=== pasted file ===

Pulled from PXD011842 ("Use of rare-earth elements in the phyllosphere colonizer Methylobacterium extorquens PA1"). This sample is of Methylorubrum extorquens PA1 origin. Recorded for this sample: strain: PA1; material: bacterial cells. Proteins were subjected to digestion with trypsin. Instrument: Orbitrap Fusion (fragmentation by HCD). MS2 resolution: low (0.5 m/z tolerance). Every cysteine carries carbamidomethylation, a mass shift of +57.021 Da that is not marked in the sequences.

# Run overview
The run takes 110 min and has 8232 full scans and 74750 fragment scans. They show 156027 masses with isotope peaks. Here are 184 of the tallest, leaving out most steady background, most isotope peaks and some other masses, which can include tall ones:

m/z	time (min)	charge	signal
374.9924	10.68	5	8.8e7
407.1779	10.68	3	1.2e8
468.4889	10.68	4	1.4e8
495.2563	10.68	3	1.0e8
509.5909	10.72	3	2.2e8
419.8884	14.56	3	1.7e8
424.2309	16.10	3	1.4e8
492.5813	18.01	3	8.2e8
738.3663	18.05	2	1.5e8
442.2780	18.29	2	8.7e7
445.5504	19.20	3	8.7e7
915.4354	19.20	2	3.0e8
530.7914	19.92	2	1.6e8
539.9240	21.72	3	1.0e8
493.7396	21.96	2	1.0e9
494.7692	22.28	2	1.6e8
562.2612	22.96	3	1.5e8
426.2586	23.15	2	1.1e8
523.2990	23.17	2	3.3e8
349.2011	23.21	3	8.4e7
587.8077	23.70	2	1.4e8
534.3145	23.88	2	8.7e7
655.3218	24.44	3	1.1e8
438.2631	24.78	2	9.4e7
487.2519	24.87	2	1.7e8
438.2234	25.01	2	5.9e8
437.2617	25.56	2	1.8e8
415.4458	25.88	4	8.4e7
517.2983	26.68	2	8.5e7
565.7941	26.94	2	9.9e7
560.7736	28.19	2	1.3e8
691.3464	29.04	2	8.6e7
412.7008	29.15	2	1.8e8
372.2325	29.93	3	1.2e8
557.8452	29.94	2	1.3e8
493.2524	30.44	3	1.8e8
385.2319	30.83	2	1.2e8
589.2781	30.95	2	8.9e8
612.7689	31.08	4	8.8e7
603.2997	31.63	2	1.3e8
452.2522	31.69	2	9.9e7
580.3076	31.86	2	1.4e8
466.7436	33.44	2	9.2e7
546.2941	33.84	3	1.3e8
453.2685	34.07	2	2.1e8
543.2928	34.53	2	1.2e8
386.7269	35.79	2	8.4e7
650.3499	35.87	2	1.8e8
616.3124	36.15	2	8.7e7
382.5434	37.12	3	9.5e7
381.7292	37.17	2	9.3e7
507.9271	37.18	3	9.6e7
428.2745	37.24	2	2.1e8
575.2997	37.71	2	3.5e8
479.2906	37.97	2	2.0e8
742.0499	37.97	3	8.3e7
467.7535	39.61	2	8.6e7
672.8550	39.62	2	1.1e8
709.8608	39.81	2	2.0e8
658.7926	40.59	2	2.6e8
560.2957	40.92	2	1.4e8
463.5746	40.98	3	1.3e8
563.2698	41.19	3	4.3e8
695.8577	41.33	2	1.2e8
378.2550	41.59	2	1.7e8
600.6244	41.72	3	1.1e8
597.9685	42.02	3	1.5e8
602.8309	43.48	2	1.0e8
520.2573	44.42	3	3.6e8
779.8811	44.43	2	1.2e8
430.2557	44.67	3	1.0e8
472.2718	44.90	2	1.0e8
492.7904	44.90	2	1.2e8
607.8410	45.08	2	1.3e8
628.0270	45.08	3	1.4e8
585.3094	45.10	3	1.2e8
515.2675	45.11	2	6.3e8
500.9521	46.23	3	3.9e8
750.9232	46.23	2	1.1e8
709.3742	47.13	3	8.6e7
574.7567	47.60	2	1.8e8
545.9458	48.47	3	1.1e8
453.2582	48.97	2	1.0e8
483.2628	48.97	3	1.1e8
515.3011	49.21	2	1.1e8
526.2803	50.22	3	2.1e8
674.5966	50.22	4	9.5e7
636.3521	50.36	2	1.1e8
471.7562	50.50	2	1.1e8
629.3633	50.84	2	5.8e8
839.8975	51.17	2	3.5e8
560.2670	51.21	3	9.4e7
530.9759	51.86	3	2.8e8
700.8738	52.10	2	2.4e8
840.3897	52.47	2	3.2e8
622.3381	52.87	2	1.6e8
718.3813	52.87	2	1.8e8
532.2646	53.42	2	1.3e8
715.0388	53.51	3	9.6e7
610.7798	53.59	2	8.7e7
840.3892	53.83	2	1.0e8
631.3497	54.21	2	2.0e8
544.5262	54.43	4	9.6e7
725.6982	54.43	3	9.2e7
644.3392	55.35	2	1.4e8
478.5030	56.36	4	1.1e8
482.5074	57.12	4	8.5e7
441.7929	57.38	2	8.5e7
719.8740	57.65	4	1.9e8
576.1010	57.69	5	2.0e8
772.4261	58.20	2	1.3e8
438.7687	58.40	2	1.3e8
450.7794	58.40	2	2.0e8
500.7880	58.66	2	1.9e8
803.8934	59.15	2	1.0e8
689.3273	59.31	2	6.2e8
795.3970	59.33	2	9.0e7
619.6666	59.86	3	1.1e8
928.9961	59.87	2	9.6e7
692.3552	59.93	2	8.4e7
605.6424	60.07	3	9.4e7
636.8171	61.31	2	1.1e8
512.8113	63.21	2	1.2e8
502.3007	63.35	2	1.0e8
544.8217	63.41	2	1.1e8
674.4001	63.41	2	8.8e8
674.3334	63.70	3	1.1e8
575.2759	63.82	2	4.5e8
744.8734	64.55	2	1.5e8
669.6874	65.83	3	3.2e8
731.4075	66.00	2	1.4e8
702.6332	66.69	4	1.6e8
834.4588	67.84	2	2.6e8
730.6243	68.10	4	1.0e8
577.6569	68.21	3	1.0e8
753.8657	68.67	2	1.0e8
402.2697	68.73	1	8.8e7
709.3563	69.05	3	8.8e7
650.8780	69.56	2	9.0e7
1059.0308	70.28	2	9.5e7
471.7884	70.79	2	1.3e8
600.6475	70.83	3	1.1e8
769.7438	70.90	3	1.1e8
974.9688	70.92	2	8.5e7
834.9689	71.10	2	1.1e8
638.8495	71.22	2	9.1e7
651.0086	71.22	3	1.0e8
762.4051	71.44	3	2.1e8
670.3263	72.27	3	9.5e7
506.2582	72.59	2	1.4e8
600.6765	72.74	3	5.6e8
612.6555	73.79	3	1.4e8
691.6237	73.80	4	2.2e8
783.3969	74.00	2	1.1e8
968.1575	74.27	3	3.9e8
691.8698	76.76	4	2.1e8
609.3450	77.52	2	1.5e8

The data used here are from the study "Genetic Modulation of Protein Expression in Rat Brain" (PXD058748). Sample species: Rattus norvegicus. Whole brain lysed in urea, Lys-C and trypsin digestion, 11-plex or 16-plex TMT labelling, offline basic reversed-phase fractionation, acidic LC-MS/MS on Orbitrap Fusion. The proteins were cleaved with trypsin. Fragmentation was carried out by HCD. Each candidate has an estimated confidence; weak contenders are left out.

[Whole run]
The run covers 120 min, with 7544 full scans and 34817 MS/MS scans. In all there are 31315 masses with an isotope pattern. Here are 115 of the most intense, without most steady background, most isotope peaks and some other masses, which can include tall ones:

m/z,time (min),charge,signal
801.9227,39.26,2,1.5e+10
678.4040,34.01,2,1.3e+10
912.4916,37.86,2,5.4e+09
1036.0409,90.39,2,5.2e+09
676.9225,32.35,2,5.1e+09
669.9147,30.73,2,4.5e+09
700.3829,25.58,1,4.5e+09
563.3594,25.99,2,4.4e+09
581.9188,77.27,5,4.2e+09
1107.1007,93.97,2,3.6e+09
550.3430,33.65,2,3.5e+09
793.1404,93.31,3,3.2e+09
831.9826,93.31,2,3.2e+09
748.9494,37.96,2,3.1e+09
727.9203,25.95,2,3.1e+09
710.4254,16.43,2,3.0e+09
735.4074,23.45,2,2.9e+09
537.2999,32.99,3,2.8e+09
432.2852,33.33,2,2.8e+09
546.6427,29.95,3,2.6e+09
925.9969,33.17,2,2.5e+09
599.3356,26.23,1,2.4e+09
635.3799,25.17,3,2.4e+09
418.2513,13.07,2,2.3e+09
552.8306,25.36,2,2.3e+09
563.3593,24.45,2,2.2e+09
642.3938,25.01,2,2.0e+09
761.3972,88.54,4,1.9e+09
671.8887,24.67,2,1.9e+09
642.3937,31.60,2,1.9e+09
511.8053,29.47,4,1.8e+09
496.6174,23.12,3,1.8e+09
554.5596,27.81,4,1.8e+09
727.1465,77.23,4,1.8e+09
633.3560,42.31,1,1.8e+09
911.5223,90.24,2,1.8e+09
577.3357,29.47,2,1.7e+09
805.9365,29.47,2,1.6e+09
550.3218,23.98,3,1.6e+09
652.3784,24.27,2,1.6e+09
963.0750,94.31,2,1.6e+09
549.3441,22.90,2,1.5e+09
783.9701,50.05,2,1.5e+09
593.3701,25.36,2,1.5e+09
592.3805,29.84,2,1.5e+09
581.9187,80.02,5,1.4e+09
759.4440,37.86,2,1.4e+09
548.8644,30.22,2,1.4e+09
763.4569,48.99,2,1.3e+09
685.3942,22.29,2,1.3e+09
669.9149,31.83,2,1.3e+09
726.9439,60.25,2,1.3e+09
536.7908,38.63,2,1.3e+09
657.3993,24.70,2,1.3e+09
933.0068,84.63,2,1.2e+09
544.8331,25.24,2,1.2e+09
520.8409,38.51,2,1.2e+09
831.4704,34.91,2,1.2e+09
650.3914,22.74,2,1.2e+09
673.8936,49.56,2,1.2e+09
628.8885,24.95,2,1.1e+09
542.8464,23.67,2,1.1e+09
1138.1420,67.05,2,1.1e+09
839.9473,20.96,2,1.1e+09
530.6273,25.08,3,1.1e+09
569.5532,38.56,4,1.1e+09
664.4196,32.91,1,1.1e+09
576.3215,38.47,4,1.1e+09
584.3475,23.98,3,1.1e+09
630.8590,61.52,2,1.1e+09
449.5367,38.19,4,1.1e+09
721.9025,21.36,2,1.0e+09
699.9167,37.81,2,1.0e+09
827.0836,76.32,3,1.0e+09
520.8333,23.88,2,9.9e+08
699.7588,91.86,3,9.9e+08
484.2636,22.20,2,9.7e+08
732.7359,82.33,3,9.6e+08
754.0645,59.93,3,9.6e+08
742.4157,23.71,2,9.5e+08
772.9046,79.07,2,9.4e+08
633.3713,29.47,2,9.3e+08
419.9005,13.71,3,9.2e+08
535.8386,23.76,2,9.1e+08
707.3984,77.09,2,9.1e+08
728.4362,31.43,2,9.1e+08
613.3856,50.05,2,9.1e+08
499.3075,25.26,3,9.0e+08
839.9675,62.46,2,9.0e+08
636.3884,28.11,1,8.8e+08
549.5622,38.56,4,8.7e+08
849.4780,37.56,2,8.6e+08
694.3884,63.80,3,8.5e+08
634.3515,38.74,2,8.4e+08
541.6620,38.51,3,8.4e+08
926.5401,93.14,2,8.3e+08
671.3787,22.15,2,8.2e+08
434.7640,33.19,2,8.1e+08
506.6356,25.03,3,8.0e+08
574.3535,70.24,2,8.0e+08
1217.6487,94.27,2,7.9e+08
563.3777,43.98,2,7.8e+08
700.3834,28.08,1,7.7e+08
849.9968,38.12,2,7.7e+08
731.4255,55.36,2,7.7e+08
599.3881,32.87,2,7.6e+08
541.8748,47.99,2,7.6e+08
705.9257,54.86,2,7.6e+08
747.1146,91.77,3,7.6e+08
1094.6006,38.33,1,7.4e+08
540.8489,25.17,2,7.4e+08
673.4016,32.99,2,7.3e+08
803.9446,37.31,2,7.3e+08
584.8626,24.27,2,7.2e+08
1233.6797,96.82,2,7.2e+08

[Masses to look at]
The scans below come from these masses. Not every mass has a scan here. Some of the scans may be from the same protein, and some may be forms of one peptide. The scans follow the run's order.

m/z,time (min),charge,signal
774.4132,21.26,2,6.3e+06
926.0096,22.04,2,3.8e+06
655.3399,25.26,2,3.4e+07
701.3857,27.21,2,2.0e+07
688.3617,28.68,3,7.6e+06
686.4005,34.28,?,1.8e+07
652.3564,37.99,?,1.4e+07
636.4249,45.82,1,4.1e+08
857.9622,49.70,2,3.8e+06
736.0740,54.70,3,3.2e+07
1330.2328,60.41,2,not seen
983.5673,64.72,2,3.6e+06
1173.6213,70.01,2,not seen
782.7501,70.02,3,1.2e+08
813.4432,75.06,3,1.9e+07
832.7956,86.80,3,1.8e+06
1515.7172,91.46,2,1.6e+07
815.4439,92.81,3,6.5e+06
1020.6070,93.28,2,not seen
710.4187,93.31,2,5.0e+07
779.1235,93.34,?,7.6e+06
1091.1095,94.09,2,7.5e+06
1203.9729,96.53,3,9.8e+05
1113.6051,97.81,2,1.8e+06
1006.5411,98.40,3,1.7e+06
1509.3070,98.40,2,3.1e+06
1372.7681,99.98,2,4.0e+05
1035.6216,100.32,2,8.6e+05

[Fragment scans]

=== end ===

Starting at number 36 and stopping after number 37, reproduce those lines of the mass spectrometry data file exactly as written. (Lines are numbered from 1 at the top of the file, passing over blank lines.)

691.3464	29.04	2	8.6e7
412.7008	29.15	2	1.8e8